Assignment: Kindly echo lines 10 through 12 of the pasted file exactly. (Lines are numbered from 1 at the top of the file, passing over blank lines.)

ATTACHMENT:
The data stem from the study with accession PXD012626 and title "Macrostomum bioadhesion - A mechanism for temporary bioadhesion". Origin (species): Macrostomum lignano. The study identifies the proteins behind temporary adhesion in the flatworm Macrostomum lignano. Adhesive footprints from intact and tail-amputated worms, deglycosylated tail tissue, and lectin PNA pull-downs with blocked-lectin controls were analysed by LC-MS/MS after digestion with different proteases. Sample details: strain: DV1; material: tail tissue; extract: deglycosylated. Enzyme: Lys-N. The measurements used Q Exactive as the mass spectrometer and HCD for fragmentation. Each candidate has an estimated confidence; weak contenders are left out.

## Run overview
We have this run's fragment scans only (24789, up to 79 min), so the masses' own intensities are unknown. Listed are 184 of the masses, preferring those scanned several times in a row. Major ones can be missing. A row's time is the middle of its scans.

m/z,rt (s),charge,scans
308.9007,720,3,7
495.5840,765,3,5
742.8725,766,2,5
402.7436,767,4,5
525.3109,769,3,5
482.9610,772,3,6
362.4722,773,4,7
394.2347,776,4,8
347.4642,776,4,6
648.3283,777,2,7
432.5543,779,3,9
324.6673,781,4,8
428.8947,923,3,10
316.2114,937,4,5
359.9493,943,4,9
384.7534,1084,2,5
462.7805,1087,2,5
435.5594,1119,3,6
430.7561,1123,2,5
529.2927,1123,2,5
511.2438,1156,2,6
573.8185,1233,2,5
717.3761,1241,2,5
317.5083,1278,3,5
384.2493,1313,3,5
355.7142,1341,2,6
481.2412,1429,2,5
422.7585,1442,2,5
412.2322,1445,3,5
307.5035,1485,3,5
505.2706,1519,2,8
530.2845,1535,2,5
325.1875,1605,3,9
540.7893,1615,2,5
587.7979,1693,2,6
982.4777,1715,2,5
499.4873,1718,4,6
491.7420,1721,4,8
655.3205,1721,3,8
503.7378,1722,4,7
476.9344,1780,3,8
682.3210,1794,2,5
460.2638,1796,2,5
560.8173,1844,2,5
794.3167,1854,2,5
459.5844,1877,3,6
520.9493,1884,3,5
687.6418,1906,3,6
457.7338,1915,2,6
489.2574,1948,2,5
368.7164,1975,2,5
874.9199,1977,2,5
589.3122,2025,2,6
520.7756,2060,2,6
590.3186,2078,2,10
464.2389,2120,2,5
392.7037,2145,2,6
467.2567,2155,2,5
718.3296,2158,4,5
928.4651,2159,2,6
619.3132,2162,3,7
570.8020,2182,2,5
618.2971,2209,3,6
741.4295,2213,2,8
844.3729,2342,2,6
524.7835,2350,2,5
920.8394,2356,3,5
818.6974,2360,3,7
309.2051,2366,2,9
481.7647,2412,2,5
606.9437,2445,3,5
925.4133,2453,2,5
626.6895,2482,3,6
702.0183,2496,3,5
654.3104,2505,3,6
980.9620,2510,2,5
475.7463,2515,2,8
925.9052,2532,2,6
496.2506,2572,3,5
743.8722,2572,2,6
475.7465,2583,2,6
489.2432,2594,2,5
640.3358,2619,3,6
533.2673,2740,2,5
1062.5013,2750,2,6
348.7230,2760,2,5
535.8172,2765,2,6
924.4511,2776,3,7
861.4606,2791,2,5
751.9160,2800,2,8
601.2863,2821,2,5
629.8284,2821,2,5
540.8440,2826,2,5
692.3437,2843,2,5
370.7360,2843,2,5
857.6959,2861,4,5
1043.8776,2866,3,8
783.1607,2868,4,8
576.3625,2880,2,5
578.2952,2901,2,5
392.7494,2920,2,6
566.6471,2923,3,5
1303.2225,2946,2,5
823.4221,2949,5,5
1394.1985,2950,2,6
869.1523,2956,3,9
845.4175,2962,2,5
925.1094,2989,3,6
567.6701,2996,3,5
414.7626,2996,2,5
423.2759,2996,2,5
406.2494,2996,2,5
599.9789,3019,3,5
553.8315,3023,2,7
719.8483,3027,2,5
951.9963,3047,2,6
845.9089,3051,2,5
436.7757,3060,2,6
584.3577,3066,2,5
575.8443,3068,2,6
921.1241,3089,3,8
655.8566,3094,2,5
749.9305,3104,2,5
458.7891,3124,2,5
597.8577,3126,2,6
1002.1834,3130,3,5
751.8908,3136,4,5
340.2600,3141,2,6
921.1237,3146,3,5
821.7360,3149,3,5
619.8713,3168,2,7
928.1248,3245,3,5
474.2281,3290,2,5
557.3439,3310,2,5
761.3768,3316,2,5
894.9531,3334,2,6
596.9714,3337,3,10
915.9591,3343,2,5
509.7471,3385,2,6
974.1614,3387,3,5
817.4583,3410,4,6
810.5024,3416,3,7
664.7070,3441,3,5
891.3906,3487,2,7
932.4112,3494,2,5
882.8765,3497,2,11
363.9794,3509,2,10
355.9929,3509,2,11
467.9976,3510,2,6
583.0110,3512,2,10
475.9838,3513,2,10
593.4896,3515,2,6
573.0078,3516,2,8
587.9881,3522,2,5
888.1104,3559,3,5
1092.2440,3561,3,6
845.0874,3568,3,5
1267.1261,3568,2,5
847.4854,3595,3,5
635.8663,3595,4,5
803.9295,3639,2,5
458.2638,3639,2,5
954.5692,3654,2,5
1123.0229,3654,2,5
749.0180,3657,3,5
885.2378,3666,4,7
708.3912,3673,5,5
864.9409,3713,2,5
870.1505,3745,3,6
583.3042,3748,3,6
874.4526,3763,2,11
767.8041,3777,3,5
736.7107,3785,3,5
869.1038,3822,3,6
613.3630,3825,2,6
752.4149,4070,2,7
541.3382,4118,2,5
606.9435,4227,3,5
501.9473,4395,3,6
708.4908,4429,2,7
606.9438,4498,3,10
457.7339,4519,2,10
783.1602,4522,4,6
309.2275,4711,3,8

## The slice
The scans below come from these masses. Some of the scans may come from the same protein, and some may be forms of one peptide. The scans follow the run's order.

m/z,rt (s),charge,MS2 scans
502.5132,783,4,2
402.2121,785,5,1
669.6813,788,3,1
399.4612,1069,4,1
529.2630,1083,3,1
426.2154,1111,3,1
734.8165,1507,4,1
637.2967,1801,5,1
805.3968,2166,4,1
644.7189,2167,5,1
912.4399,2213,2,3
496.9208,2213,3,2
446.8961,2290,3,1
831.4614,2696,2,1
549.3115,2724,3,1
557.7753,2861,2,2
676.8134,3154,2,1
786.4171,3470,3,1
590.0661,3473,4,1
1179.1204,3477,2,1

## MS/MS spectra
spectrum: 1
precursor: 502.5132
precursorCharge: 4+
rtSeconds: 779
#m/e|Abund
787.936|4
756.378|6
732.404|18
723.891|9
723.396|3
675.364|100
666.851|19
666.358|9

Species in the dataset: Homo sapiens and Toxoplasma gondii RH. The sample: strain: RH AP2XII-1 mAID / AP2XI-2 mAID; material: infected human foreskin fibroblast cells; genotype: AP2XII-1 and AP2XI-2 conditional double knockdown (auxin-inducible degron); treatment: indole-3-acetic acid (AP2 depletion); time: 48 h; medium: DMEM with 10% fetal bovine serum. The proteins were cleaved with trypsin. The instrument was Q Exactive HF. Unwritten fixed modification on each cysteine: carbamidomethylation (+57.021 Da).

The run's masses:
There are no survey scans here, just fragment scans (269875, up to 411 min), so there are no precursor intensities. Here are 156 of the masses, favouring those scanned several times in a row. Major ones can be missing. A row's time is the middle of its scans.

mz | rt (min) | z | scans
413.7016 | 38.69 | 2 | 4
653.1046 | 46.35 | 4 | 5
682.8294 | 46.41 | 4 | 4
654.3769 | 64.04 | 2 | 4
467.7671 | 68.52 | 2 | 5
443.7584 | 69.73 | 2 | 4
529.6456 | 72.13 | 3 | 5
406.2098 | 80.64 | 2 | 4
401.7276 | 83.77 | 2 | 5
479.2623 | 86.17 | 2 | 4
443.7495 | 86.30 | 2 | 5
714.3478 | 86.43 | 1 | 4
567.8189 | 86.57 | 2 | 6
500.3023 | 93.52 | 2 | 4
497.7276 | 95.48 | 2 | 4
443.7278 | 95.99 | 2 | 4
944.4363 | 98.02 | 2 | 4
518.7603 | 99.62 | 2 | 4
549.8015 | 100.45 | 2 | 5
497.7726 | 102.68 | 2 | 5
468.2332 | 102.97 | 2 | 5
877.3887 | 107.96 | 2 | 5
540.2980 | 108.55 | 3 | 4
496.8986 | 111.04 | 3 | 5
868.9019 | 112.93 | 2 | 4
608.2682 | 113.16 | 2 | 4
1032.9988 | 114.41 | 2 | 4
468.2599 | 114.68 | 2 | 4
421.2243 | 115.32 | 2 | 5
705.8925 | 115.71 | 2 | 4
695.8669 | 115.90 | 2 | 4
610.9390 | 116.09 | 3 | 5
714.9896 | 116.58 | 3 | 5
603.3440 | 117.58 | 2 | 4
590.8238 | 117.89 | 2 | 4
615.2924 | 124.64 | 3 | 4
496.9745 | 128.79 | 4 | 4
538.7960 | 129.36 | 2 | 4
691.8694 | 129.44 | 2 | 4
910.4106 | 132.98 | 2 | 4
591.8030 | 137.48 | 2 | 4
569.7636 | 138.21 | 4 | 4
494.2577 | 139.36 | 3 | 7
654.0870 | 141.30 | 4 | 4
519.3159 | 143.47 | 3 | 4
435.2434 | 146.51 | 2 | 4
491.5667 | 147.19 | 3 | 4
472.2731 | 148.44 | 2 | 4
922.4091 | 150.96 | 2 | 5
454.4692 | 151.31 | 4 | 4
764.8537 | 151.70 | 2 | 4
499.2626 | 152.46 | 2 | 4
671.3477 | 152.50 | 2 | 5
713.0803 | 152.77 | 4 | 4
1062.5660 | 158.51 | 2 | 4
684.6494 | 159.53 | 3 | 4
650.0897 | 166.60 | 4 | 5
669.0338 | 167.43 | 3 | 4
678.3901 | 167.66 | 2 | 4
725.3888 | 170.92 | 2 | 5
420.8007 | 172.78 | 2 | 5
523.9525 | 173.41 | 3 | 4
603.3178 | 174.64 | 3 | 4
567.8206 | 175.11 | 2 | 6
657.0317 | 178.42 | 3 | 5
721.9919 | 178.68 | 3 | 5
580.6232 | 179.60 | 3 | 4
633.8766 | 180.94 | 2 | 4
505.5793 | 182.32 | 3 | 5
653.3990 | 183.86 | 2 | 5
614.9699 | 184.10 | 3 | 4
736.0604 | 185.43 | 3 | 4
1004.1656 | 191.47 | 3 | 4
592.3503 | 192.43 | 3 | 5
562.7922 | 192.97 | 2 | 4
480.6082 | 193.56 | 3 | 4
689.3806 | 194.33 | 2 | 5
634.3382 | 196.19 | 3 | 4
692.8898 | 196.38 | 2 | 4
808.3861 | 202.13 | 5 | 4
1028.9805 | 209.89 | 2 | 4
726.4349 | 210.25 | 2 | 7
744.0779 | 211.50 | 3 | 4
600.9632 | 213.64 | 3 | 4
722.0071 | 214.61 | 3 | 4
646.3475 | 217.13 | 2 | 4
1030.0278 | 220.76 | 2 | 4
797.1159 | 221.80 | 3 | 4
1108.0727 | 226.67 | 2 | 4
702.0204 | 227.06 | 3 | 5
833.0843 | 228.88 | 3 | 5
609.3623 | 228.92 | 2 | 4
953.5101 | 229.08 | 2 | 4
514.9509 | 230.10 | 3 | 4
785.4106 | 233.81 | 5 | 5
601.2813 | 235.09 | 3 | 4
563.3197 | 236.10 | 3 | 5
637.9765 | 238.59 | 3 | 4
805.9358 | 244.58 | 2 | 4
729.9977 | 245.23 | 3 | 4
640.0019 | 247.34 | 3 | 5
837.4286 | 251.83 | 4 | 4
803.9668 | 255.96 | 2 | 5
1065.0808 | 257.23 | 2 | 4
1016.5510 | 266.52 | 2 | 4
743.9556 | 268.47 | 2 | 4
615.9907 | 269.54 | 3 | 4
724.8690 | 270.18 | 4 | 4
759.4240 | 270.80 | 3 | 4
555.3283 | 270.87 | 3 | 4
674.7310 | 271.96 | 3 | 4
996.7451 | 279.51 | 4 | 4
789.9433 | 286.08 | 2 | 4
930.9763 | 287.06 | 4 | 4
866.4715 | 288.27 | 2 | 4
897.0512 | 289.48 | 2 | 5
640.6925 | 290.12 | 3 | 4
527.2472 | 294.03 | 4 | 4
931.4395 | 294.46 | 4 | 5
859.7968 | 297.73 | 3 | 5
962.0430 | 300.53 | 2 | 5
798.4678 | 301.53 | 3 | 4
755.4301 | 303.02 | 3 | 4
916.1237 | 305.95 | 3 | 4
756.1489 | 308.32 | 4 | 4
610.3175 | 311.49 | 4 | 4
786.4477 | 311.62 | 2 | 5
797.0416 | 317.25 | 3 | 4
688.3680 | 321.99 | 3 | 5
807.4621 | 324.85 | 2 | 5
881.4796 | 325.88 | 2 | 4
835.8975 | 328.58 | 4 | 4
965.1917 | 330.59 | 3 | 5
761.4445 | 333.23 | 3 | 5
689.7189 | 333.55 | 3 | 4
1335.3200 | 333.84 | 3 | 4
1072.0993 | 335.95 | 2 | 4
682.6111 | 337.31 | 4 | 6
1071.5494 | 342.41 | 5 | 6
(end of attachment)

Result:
482.9610,772,3,6
362.4722,773,4,7
394.2347,776,4,8